The opinion of the court was delivered by: Ellen Segal Huvelle United States District Judge
This matter comes before the Court on petitioner's pro se petition for a writ of habeas corpus. For the reasons set forth below, the Court will dismiss the petition.
In 1974, petitioner was convicted in the Superior Court of the District of Columbia of felony murder (rape) and rape, and was sentenced to consecutive terms of imprisonment of 20 years to life on the felony murder count and 15 years to life for rape. The D.C. Court of Appeals affirmed. See Whalen v. United States, 379 A.2d 1152 (D.C. 1977). The Supreme Court reversed, concluding that the D.C. Court of Appeals "was mistaken in believing that Congress authorized consecutive sentences in the circumstances of this case, and . . . that error denied the petitioner his constitutional right to be deprived of liberty as punishment for criminal conduct only to the extent authorized by Congress . . . ." 445 U.S. 684, 690 (1980). Petitioner contends that following the Supreme Court's remand of the case to the D.C. Court of Appeals, the latter court took no action "to rewrite their previous appellate opinion, nor remand the case" to the Superior Court. (Pet. at 2.) Despite the appellate court's alleged lack of action, however, petitioner claims that the Superior Court issued a new sentence in 1981 in which it again sentenced him to consecutive terms. Finally, petitioner alleges that he filed a motion to amend judgment in Superior Court in August 2005, to which the court has failed to respond. Accordingly, petitioner requests that this Court require the D.C. Court of Appeals to act consistent with the Supreme Court's mandate, declare that the Superior Court was without jurisdiction to re-sentence him in 1981 because "the appeal was still in progress," and order the Superior Court to respond to his pending motion. (See Pet. at 5.)
Petitioner is essentially challenging the sentence imposed by the Superior Court in 1981 following the Supreme Court's remand. However, challenges of this nature must be brought by motion in the Superior Court under D.C. Code § 23-110. Pursuant to that section:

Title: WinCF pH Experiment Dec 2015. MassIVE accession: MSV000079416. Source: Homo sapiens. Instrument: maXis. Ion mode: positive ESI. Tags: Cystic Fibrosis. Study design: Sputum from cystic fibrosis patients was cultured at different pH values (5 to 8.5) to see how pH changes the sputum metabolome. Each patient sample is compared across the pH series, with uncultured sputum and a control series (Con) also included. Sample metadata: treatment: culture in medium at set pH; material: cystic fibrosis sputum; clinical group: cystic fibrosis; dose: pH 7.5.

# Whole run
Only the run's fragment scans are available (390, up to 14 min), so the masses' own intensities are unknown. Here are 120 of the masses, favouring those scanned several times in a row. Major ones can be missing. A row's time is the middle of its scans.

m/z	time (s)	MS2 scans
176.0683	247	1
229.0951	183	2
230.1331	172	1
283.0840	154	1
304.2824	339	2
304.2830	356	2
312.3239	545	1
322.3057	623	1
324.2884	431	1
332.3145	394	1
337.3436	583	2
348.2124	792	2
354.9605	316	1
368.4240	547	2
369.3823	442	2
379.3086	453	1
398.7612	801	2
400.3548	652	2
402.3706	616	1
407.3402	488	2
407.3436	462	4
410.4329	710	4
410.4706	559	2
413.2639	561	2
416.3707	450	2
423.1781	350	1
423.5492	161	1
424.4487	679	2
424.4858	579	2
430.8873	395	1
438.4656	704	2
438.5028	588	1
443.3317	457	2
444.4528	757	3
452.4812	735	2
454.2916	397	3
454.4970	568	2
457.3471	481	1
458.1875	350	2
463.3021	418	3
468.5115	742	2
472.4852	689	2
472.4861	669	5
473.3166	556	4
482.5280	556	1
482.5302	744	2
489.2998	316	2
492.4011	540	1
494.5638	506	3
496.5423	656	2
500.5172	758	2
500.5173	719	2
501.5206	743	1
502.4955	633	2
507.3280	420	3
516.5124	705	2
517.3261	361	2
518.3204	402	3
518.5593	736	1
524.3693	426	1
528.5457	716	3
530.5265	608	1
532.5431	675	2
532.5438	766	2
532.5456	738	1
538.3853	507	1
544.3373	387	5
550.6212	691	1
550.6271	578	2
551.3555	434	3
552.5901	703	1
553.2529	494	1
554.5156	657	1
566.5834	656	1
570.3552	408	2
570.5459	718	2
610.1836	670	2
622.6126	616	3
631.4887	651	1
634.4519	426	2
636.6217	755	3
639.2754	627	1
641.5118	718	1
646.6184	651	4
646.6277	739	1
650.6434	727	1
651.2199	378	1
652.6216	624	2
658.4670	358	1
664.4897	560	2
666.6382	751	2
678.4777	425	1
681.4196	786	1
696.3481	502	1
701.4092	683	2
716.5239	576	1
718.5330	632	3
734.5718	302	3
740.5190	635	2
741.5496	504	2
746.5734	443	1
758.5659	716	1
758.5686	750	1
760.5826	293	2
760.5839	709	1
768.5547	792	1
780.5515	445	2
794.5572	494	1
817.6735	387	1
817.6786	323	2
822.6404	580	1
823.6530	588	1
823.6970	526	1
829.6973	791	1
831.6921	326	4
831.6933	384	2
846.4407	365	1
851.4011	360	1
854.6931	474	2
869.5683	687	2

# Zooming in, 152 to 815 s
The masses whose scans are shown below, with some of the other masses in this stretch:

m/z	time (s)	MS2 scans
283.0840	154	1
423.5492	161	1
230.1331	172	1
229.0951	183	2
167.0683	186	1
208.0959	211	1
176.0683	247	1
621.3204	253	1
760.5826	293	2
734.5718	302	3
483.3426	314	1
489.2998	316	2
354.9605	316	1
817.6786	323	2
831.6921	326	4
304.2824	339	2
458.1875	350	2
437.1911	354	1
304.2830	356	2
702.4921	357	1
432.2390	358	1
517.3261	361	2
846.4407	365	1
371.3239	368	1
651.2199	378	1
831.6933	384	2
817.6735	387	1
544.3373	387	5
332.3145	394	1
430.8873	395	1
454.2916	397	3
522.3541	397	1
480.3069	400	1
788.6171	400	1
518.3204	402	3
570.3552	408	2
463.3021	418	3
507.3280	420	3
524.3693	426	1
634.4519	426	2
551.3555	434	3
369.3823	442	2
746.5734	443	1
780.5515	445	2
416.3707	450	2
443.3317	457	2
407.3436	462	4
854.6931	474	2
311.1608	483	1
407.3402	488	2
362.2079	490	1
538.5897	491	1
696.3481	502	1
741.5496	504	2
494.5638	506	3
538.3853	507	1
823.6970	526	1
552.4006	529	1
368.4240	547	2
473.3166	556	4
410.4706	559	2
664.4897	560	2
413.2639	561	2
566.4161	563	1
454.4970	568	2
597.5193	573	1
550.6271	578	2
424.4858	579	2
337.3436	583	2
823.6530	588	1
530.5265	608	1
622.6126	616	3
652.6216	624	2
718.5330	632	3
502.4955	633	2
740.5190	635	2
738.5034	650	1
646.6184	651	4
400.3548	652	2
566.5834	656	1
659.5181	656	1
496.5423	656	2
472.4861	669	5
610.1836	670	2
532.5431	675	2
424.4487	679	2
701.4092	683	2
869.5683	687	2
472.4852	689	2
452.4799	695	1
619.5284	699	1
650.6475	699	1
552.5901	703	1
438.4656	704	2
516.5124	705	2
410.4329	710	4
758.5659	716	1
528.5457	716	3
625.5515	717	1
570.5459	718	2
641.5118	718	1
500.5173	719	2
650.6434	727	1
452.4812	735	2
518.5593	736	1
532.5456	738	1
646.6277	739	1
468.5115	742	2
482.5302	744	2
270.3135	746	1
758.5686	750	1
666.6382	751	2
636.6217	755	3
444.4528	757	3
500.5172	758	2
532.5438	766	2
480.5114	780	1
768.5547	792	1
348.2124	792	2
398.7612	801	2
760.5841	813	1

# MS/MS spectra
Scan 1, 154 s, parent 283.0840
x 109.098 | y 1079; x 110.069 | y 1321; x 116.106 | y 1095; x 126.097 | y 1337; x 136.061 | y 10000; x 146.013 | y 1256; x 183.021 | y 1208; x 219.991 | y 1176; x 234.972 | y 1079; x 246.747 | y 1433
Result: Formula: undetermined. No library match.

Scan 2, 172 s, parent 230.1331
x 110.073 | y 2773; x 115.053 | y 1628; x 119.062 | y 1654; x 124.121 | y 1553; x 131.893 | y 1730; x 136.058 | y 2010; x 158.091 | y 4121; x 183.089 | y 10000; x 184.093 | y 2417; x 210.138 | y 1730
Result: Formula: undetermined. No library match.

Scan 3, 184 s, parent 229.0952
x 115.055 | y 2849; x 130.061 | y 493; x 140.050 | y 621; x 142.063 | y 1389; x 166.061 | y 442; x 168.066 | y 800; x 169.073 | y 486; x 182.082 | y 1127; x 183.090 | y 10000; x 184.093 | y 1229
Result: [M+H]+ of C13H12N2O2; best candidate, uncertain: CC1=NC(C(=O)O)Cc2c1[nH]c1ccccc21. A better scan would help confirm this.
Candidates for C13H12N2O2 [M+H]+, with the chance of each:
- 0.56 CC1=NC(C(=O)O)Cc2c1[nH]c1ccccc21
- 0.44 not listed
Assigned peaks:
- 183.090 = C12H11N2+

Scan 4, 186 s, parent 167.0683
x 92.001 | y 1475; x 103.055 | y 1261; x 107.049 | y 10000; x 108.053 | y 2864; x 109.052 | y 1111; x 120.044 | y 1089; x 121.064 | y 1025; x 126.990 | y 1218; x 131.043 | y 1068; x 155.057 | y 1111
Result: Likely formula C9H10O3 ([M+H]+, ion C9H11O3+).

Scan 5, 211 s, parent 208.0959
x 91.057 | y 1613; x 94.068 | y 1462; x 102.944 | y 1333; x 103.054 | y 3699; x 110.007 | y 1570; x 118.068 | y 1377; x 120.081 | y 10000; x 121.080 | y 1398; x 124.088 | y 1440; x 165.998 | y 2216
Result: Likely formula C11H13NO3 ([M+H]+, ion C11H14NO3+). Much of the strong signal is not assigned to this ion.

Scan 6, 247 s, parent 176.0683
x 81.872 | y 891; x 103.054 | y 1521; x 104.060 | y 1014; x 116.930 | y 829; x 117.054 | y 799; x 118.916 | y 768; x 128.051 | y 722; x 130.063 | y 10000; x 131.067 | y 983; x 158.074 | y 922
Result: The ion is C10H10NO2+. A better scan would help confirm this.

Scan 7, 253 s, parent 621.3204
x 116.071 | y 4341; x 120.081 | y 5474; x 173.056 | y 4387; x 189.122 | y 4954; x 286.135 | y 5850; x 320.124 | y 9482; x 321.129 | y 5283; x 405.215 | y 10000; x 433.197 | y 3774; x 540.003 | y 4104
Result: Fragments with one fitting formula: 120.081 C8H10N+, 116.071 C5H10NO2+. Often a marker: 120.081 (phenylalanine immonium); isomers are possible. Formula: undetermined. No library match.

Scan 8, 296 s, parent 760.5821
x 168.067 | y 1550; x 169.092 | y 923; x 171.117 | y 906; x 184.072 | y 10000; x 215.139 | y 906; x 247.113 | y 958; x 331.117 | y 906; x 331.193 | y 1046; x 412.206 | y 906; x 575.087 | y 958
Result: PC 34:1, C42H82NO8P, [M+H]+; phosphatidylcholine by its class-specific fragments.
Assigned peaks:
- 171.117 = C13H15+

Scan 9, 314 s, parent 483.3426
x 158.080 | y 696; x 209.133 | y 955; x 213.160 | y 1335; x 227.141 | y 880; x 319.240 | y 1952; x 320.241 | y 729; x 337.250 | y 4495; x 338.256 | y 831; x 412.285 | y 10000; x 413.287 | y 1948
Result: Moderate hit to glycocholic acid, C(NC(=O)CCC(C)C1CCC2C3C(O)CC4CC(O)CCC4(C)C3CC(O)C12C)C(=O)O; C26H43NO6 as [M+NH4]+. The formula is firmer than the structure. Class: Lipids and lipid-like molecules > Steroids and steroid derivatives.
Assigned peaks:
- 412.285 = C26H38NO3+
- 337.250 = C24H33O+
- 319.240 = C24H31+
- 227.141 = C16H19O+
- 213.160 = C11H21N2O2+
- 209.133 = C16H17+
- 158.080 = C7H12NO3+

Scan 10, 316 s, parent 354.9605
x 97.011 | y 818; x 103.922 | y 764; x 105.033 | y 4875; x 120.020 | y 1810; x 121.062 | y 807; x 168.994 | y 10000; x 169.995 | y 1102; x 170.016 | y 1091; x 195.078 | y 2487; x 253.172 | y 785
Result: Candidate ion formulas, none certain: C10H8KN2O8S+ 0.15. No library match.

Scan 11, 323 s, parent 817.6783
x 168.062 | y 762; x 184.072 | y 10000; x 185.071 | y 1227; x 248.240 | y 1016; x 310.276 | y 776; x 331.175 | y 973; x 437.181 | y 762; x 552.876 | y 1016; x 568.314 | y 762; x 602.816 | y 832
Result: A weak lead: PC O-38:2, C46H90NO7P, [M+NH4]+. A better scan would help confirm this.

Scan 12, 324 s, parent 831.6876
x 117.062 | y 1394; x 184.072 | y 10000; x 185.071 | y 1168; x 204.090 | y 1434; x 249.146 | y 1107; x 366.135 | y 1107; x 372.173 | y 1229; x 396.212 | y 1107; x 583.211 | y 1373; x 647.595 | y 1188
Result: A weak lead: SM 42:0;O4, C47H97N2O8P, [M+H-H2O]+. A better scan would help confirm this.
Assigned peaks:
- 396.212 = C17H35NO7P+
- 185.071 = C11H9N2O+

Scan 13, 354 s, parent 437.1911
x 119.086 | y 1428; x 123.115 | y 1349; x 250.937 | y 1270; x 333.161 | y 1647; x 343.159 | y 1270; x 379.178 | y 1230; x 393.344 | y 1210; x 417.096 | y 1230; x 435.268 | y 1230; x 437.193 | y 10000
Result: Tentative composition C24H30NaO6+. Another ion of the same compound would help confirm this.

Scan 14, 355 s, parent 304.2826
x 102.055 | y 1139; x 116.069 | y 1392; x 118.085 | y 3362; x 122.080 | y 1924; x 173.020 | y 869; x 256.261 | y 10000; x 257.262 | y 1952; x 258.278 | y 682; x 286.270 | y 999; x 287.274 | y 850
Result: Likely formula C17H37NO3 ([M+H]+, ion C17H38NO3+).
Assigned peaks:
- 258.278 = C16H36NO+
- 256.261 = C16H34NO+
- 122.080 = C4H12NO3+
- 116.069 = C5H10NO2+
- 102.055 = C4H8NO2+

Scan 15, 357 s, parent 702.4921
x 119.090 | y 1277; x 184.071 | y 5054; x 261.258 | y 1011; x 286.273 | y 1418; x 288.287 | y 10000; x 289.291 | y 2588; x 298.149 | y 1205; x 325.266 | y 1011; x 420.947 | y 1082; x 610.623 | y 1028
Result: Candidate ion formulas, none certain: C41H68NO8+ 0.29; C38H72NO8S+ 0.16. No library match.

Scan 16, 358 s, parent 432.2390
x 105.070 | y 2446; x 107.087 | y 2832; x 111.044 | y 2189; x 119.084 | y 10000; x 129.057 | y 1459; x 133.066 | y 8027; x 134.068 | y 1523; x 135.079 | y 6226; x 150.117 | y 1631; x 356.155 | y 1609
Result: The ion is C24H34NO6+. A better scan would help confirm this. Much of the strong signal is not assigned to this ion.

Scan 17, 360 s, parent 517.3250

An application for a writ of habeas corpus in behalf of a prisoner who is authorized to apply for relief by motion pursuant to this section shall not be entertained by . . . any Federal . . . court if it appears . . . that the applicant has failed to make a motion for relief under this section or that the Superior Court has denied him relief, unless it also appears that the remedy by motion is inadequate or ineffective to test the legality of his detention.
D.C. Code § 23-110(g). Accordingly, it is settled that "a District of Columbia prisoner has no recourse to a federal judicial forum unless the local remedy is 'inadequate or ineffective to test the legality of his detention.'" Byrd v. Henderson, 119 F.3d 34, 36-37 (D.C. Cir. 1997) (internal footnote omitted); Garris v. Lindsay, 794 F.2d 722, 726 (D.C. Cir. 1986). "Section 23-110 has been found to be adequate and effective because it is coextensive with habeas corpus." Saleh v. Braxton, 788 F. Supp. 1232 (D.D.C. 1992); see also Swain v. Pressley, 430 U.S. 372, 381-82 (1977) ("Since the scope of the remedy provided by § 23-110 is the same as that provided by [28 U.S.C.] § 2255, it is also commensurate with habeas corpus in all respects save one -- the judges who administer it do not have the tenure and salary protection afforded by Art. III of the Constitution."). Moreover, a prisoner's lack of success in his attempt to collaterally attack his conviction and sentence by means of a motion under D.C. Code § 23-110 does not render this remedy inadequate or ineffective. See Wilson v. Office of the Chairperson, 892 F. Supp. 277, 280 (D.D.C. 1995).
Accordingly, the Court will dismiss the petition for lack of subject matter jurisdiction. An Order consistent with this Memorandum Opinion will be issued separately on this date.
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